The biggest loser is not just a television show anymore, it’s a phenomenon. It’s not just seen in the US, there are “Biggest Loser” versions for many countries. With the new year right around the corner (and with it resolutions) why not contact Human Resources at work about starting your own biggest loser at work? Start one at your church, or challenge other family members.
It’s suggested to put together an excel spreadsheet (to do all the math), and a word document to help you organize the weight loss efforts at your job, church, or family.
Here are some rules you can mix and match to come up with your own version.
1. Everyone that was doing this had a rule that people need to weigh in on the same scale at the same time. This keeps things consistent (and honest).
2. You go by the percent of body weight loss. The calculation is the take your actual weight (today) and subtract it form your initial weight. Then divide that number by your initial (starting) weight. Take that number and multiply it by 100 and you get your weight loss percentage.
((IW-AW)/IW) * 100= weight loss percentage
So if I start at 211, and I lose 5 lbs in a month and end up at 206.
That’s 211-206 (5 lbs.)
Take 5 lbs. and divide it by my starting weight (211). 5/211 = .023697
Multiply that by 100 and you get 2.37%
Mix and Match the following “rules” to make your best competition
1. “HAVE FUN”, Eat healthy, and exercise. 2. The first weigh in will be on (PICK A DAY) at (PICK A TIME)
3. The final weigh in will be on (PICK A DAY) at (Pick a Time – 15 WEEKS – or choose length)
4. Weigh-in’s will occur every (PICK A DAY) at PICK A TIME. Choose one person to manage the money and be present at all weigh ins.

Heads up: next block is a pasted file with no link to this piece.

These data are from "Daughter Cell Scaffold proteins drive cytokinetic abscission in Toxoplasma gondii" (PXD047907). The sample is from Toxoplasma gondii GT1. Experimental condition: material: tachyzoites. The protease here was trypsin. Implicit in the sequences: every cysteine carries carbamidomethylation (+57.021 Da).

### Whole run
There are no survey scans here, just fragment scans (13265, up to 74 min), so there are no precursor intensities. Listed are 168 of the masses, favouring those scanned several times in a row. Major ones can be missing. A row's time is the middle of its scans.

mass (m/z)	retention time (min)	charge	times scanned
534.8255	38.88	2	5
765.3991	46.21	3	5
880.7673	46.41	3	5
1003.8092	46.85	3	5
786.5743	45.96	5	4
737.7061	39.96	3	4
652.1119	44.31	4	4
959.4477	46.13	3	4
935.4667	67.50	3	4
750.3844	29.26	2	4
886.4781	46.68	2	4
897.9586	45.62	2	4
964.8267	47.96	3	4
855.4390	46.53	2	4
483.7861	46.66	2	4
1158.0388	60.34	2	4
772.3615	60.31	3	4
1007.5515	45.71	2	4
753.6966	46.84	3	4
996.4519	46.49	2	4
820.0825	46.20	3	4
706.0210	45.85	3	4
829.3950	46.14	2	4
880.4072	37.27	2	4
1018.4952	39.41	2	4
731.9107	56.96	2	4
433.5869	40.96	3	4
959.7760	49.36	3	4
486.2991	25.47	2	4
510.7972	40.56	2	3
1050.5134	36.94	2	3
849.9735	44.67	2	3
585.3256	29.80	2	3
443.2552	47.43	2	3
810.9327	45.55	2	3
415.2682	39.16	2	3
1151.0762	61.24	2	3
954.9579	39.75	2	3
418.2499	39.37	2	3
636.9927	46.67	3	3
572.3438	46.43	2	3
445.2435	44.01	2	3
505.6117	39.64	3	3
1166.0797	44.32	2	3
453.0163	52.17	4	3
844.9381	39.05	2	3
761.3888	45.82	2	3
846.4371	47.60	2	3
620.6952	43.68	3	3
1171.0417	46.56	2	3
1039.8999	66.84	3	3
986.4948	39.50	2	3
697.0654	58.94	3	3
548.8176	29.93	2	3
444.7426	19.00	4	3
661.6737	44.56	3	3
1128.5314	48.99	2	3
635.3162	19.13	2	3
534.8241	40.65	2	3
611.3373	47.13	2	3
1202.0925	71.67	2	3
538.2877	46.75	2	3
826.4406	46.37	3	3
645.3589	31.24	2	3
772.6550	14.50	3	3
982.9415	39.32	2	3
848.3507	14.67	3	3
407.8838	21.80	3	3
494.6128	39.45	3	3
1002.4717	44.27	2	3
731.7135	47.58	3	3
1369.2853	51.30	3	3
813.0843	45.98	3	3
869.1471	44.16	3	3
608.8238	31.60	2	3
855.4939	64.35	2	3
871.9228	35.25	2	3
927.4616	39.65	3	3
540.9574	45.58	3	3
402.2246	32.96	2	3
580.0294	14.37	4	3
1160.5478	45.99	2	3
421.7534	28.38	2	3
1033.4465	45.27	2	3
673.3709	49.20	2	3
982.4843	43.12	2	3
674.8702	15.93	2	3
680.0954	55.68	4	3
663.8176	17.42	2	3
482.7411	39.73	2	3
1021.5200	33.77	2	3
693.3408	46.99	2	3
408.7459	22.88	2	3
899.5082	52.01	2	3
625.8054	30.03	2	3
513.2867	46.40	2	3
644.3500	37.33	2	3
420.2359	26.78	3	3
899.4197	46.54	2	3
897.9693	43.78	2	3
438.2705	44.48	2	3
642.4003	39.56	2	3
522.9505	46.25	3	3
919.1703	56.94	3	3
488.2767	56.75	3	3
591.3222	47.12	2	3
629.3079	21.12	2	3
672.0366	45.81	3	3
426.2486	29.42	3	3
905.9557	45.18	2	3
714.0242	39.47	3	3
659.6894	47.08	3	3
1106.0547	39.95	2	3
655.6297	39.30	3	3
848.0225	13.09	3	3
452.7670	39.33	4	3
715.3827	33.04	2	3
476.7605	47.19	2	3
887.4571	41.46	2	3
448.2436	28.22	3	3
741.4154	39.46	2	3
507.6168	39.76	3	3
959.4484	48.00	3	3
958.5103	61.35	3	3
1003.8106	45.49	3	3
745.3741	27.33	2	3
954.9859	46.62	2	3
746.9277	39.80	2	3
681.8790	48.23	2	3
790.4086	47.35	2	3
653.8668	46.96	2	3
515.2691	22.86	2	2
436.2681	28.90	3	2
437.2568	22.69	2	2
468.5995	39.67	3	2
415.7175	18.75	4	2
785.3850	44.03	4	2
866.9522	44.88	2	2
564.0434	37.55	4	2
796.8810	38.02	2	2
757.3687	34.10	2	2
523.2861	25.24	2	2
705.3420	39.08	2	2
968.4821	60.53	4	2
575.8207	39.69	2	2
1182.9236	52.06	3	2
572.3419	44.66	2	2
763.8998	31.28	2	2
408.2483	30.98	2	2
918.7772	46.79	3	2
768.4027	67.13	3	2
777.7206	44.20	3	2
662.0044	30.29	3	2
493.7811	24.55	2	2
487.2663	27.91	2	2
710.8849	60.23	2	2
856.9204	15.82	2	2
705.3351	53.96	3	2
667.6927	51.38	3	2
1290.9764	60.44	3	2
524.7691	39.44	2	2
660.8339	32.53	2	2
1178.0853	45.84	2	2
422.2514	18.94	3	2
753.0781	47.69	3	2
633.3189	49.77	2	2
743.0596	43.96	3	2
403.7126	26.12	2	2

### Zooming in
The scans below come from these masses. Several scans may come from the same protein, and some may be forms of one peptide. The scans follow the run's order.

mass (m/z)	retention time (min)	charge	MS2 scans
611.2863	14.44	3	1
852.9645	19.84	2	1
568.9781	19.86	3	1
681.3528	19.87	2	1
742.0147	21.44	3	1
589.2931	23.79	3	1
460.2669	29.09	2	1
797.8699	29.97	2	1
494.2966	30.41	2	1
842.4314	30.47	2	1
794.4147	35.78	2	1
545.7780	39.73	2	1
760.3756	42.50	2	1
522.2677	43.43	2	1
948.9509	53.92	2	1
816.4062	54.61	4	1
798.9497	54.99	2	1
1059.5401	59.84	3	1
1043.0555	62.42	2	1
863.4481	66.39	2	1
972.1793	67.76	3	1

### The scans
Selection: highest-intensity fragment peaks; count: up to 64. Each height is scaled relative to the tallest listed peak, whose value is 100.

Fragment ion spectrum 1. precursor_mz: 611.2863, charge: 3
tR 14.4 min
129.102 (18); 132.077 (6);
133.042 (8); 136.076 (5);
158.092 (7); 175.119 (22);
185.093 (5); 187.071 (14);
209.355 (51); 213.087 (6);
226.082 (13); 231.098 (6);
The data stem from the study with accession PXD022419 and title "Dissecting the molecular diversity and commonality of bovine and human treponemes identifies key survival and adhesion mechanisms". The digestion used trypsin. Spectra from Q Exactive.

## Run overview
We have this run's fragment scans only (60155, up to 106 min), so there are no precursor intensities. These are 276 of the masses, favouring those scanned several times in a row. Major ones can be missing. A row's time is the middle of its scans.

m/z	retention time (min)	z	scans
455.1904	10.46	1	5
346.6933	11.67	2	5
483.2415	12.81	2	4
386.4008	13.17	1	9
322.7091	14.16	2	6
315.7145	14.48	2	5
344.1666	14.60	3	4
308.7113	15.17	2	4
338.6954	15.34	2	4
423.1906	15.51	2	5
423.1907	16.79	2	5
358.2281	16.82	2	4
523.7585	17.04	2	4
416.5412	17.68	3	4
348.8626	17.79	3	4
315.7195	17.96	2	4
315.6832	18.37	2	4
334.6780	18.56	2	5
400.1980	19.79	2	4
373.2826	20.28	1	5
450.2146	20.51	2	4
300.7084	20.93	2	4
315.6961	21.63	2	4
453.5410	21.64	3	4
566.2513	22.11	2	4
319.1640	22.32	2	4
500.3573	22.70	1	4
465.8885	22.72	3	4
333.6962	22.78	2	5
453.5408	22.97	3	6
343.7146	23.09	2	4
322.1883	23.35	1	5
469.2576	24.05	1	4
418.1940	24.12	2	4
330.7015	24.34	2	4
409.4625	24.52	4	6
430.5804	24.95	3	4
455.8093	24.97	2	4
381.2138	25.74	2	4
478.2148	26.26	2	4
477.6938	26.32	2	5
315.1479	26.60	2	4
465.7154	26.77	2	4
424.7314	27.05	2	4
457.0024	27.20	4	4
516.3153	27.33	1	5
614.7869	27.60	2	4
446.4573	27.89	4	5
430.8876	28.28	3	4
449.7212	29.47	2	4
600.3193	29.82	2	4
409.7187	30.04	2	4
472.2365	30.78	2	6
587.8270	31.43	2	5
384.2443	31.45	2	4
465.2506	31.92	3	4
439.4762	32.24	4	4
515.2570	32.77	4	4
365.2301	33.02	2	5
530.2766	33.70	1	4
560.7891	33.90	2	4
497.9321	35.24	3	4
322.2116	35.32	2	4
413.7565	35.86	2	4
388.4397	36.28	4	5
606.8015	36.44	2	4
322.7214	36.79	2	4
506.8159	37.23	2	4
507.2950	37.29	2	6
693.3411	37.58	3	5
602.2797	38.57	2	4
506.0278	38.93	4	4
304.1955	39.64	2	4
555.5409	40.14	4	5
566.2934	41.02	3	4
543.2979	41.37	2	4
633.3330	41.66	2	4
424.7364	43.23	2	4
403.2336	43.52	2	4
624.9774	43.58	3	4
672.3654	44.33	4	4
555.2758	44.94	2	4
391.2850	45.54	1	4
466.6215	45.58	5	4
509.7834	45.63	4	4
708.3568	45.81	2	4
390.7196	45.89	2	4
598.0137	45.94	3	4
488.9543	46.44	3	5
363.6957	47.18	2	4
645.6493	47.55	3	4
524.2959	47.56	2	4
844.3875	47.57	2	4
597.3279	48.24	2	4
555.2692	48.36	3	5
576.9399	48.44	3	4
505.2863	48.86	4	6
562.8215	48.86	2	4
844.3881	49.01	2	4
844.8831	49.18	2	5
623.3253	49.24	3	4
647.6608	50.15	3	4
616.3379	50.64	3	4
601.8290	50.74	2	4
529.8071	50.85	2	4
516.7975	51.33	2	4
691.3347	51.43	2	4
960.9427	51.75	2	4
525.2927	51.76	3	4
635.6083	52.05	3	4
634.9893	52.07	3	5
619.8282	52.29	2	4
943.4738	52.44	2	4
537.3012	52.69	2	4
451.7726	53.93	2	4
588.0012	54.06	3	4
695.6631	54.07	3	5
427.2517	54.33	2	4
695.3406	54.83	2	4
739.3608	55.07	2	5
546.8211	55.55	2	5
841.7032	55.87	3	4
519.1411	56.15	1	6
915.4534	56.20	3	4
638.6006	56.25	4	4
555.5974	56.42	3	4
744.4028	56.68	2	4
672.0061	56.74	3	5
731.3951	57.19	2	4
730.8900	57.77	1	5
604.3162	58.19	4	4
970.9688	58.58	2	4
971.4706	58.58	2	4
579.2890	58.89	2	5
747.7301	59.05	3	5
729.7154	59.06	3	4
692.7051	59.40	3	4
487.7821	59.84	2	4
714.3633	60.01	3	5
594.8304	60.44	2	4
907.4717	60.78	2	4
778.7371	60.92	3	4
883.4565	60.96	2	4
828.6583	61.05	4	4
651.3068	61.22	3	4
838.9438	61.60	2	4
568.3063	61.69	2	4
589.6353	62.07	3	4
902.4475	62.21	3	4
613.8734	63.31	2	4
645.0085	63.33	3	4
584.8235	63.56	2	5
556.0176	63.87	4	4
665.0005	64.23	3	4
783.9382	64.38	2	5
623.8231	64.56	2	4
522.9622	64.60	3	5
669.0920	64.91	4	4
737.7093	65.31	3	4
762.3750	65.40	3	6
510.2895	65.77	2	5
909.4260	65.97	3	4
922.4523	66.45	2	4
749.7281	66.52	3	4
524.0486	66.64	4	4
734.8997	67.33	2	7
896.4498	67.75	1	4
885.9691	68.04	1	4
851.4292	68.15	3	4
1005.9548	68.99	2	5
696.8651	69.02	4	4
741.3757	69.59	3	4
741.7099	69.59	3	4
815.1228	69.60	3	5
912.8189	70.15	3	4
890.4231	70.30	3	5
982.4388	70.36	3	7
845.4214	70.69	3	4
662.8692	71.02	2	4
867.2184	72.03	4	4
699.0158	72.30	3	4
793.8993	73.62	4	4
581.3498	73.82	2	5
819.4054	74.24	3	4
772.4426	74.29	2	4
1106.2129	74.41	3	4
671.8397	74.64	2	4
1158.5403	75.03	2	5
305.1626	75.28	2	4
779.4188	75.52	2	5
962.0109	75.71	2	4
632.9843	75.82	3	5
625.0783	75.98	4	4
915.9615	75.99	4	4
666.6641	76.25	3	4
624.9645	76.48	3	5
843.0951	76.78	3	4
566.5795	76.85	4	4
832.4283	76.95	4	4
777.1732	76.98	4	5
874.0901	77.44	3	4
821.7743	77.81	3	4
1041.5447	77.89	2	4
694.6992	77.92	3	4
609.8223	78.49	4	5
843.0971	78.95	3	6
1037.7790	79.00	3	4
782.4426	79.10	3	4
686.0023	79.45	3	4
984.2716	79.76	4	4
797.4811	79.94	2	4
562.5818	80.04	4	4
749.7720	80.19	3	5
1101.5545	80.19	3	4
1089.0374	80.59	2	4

5. There is a one time $(PICK AN AMOUNT) registration fee which “MUST” be paid during your first weigh in.
6. You can Join at any time during the first three weeks (but the longer you wait the harder it will be to win)
7. All monies owing to the pot should be paid during the time of weigh in or prior to the following weigh in.(So if you have a bad week, be prepared break out the spare change)
8. There will be a $1 weigh in fee per week applied to all contestants.
9. There will be a penalty fee of $1 applied if your weight stays the same.
10. There will be a penalty fee of $1 if you miss weighing in. This dollar will be combined with the weekly weigh in fee of $1, for a total of $2 dollars each time you miss a weigh in.
11. There will be a penalty fee of $1 added for each pound gained. (i.e. Gain 3 pounds, you owe $3)
13. You can have one person win all the money, or divide between the top 3 players, donate the money to a food bank, whatever. Money can be a nice motivator.
Here are some tips for keeping people involved:
Teams can add accountability. The first big rule of creating an office Biggest Loser competition is to create teams. Having a team to be accountable to is very important. If your workplace is like most, snacks and leftovers find their way to a central location where people can munch all day long. Having team members, as well as opposing team members, watching, really keeps your mindless munching at bay. If you are in the competition only for yourself, you will be much more likely to indulge. Being accountable to other people can really help people stay on track.
Make the weigh-in public knowledge. You don’t have to post actual weights here, however, whether or not contestants went up or down in weight each week (and how much) should be displayed publicly in the office. This provides yet another aspect of accountability and motivation. Now you are not only accountable to the people participating in The Biggest Loser, but also your coworkers who are not. A chart should be created to track the weekly progress of each team member, with team totals appearing as well. Having the entire office in on the action, not just those participating in the actual weight loss, adds volumes to individual motivation.